Cookies help us deliver our Services. By using our Services, you agree to our use of cookies. Learn More.

Fala Chen Talks Playing Shang-Chi's Mother - Exclusive Interview

"Shang-Chi and the Legend of the Ten Rings" starts with a flashback. We learn, among other things, how Wenwu (Tony Leung) met Leiko: A battle where she tries to stop him from entering the hidden city of Ta-Lo. The two later marry and have a pair of children, including Shang-Chi. Leiko is the first to tell Shang-Chi that he might have the heart of the dragon, and her loving influence looms large over the story. She also acts as a narrator for various parts of "Shang-Chi" and is a major motivation for Wenwu's actions later in the movie.

Leiko is played by Fala Chen, who has recently carved out a career in America after over a decade of acting in Hong Kong and mainland China. Looper spoke with Chen in anticipation of the movie's release. She told us about the deep choreography behind the opening fight scene, working opposite Tony Leung, and how they made a fun work environment for the children on set.

The opening fight/dance

Let's start right at the beginning with your opening scene opposite Tony Leung, when you first meet. That was kind of a dance-fight situation. How was that choreographed?

That was actually well planned way before we even started our training. I was amazed. I've never been in a production where they've already had the choreographers and the stunt doubles film the whole scene with real rigs and real special effects. They'd already filmed the whole scene before I even arrived for training. So when I arrived, then they're like, oh, this is what you have to learn. So they just showed me and I watched it. I was like, whoa, oh my God, that's amazing. So I already kind of had a whole mental image. Obviously, then whenever I needed it, they'd send me the file. So I just go, "can I see that again?" But I had a whole picture of what it would look like.

Then we went into the basic stands and the Tai Chi forms for my character. Just started with basic training for over a month before we started shooting that scene. So I had plenty of time to really learn the whole spirit of Tai Chi, the kind of the philosophy behind the Tai Chi form. But also just like the very specific precise movement and knowing exactly what frame they would shoot it. So they prepared us so well that I felt very comfortable filming it. It took us over... How long was it? Like weeks to shoot that one scene. I'm glad you liked it.

Tony Leung, the man who acts with his eyes

You share a lot of these little intimate glances with Tony Leung, who is known in some circles as "the man who can act with his eyes."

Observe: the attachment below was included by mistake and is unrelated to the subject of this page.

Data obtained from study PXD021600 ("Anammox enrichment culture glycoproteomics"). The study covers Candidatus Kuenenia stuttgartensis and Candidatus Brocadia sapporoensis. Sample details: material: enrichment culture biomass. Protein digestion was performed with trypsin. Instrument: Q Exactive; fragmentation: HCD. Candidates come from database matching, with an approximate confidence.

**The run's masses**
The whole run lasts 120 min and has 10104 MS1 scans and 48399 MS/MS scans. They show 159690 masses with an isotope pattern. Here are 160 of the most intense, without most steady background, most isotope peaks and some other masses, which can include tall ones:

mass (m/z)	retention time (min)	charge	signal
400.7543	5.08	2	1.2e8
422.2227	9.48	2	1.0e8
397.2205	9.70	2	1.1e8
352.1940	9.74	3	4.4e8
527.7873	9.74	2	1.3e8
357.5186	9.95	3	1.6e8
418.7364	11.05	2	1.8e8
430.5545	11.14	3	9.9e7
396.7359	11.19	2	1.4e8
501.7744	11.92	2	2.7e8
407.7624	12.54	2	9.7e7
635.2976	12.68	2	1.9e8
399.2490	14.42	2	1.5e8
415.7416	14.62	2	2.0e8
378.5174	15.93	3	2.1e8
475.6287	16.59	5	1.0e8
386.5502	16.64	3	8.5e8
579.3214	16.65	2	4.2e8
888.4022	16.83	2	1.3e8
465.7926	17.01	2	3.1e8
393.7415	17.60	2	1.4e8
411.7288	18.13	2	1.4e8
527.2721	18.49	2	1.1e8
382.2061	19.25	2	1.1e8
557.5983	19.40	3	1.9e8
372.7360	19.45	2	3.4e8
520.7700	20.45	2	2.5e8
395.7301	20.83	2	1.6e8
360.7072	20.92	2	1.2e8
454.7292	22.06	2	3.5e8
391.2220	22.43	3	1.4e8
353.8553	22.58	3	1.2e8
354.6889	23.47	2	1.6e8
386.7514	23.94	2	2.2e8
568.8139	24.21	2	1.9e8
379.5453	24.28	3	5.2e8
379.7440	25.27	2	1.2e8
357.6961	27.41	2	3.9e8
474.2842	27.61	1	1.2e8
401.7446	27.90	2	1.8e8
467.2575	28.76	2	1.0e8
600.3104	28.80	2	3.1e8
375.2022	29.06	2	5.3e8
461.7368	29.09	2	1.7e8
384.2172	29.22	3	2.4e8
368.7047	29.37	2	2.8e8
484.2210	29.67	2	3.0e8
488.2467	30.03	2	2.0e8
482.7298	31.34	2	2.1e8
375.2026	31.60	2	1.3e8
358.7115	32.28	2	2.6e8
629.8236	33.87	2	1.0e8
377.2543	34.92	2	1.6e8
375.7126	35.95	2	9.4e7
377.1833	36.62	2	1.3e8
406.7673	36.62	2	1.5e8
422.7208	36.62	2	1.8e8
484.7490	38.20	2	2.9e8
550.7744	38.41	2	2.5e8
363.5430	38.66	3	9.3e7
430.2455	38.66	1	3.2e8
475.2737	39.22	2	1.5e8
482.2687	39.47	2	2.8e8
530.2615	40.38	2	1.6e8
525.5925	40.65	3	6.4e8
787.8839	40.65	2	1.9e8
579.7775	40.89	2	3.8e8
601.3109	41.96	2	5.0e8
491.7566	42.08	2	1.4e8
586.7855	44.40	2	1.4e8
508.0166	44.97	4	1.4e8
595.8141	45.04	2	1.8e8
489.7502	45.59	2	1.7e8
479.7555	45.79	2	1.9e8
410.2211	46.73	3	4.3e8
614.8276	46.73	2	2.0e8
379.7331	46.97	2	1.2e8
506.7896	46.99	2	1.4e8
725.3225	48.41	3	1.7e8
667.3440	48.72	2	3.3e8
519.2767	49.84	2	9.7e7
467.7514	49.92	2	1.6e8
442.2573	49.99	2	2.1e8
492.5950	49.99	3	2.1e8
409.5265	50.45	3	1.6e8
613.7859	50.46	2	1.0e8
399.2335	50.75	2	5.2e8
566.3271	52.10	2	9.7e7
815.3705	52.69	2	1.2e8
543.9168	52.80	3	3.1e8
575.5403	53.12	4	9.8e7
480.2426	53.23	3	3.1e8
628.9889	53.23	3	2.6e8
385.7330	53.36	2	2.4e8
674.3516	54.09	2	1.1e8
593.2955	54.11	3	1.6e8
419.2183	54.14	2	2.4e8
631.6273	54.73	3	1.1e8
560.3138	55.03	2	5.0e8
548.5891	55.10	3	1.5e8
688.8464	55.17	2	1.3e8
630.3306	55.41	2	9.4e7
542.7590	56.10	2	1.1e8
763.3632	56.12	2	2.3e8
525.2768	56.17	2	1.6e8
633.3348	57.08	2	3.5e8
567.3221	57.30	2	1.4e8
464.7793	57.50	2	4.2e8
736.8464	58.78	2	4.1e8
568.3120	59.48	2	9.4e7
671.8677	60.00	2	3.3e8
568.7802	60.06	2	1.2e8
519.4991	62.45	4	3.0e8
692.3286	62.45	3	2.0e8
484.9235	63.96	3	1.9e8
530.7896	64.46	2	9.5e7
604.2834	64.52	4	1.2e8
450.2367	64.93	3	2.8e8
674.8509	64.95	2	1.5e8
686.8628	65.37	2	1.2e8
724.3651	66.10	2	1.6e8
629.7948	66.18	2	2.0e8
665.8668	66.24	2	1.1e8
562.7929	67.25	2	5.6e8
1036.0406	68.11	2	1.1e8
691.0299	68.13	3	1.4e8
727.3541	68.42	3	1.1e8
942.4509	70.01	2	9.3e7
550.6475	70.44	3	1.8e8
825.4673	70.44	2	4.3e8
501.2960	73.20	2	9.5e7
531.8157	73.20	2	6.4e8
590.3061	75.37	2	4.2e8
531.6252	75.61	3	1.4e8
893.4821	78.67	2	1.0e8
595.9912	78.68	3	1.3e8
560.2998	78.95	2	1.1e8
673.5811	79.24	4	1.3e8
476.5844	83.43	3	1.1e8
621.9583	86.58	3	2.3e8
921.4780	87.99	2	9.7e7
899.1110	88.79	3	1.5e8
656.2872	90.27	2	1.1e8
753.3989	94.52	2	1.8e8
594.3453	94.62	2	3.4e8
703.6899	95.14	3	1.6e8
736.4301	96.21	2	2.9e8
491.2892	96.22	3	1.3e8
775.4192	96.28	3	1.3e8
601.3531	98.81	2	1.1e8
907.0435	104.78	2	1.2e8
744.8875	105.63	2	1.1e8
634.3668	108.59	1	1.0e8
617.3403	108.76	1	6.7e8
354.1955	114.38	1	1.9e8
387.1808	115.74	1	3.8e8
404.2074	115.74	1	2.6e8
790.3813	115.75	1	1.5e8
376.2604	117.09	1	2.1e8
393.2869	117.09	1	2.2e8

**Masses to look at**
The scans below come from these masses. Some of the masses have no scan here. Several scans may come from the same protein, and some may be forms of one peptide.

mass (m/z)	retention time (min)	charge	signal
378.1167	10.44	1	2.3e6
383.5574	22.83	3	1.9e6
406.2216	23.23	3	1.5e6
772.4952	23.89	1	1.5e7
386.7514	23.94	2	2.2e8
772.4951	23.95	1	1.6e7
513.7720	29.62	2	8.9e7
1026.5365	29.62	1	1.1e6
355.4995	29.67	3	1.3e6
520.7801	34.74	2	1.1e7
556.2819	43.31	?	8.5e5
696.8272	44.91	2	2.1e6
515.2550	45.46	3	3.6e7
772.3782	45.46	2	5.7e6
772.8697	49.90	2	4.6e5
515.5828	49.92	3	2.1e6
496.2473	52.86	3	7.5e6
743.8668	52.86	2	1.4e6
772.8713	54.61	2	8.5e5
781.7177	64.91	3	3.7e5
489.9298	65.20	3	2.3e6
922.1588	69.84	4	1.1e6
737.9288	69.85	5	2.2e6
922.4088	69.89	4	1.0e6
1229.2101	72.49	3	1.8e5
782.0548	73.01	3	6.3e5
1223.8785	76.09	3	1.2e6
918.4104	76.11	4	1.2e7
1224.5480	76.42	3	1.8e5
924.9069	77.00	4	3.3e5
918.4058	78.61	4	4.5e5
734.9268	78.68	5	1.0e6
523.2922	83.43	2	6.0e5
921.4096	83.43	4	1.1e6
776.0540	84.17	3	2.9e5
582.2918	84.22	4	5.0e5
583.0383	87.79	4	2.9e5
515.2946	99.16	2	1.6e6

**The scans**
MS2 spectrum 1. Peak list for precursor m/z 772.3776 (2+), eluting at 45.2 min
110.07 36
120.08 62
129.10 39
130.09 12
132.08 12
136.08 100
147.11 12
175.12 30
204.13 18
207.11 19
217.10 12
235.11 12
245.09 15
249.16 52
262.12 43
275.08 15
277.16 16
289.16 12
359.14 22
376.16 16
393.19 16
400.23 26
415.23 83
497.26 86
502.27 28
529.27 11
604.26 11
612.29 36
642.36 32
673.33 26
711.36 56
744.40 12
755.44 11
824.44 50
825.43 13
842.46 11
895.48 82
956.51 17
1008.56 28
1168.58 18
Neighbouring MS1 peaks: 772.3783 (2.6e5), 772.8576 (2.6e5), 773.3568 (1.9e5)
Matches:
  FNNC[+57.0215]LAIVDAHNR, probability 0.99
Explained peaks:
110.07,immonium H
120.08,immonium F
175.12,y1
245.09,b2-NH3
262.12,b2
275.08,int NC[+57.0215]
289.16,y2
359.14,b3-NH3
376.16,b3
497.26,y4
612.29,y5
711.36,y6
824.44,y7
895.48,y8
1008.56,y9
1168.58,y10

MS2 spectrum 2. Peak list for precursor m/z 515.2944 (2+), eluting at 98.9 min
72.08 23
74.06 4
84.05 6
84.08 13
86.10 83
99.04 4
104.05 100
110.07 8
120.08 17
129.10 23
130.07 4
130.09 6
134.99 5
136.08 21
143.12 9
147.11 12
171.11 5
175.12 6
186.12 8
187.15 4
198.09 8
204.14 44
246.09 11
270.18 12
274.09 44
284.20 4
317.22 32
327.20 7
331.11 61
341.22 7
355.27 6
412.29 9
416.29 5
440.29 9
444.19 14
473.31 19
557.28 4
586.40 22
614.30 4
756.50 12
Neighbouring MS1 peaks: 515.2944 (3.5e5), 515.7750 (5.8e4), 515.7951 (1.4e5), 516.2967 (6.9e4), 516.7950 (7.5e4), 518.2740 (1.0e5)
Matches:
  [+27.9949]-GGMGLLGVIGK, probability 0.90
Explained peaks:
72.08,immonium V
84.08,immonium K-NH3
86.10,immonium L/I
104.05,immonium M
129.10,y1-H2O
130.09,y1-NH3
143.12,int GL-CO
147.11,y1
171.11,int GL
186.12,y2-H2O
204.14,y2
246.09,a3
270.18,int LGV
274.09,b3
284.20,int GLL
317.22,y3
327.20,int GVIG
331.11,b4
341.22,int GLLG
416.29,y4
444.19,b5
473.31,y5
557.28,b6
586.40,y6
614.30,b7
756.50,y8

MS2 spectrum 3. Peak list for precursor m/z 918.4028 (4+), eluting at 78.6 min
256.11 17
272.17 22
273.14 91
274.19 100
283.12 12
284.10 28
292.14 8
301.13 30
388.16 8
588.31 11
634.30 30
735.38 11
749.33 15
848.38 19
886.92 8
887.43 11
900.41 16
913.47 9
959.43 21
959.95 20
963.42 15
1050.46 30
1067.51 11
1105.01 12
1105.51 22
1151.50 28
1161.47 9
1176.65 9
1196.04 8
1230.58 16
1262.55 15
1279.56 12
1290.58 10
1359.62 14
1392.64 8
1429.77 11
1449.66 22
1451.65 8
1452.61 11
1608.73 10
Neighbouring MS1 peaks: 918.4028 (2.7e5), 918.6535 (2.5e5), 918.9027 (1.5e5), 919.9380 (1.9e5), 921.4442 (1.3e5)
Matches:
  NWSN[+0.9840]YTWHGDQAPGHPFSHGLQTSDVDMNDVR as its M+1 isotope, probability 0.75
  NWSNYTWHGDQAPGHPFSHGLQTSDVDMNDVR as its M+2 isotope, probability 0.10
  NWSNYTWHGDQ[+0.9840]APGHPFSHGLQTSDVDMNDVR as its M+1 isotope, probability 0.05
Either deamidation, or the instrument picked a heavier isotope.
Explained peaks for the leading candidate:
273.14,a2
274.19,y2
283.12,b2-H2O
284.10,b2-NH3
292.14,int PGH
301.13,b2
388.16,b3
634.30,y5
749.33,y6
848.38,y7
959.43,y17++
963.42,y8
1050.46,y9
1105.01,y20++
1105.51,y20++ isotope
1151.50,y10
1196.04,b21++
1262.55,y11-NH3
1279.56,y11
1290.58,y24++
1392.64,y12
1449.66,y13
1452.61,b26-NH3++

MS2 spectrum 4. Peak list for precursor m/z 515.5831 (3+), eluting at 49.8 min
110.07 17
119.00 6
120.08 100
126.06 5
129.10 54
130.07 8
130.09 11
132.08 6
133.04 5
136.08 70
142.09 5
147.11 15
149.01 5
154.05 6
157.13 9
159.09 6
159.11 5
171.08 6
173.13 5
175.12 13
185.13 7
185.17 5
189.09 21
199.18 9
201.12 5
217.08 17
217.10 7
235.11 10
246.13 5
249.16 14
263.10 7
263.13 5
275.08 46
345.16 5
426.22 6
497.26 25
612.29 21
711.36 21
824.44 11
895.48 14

[Laughs] Yes.

Tell me a little bit about Tony Leung.

I mean, it's pretty self-explanatory, right? You just suddenly get transfixed into his eyes. When you're looking at him, when you're acting along with him, it's such a learning experience for me to work with the best of the best. He's such a charismatic actor. He does so much preparation that you would never imagine such a veteran actor would need to do, but he's constantly thinking about his character.

Anytime we talk about things, we go out to dinner, he's still talking about his character. He's still talking about that scene that we already filmed weeks ago. He's like this one part, I was thinking, why did you say that? He was still just going over the scenes in his head over and over. He is such a hard worker that people probably don't know about. But he also brings this really calm energy on set. He's always very soft-spoken, very humble. That just made all of us feel much less nervous. I was very nervous in the beginning when I started the first scene with him, but he just made it so easy for all of us.

Acting like a family

Yesterday I spoke with Jayden Zhang. He's a great kid.


He was talking about all the scenes you had together. He said that Tony Leung has the ability to go from scary to peaceful in really natural ways. He was saying the most fun he had was all those scenes where you were a family together.


You were playing DDR and everything. Tell me about those scenes.

Yeah. Those are fun little scenes. We had more of them shot, but we actually really pitched different ideas to [director Destin Daniel Cretton] as well. We're literally part of the creative process, almost. I feel very lucky that Destin invited us to offer input. He literally played the music of different choices. These are the mood music that we can get for the DDR, which one would you like? Dance Dance Revolution? Yes! For sure! So we're just kind of, like, feeling it out and doing some improvs together. Especially with the kids, sometimes we really have to create that comfortable environment for them to really feel that it's real, feeling that it's comfortable and they feel safe. So we, as adult actors, are trying to create that energy around them. The best time I spent was with Tony and the kids, just having a lot of fun on set.

"Shang-Chi and the Legend of the Ten Rings" debuts in theaters on September 3. Stay tuned to Looper for more exclusive coverage.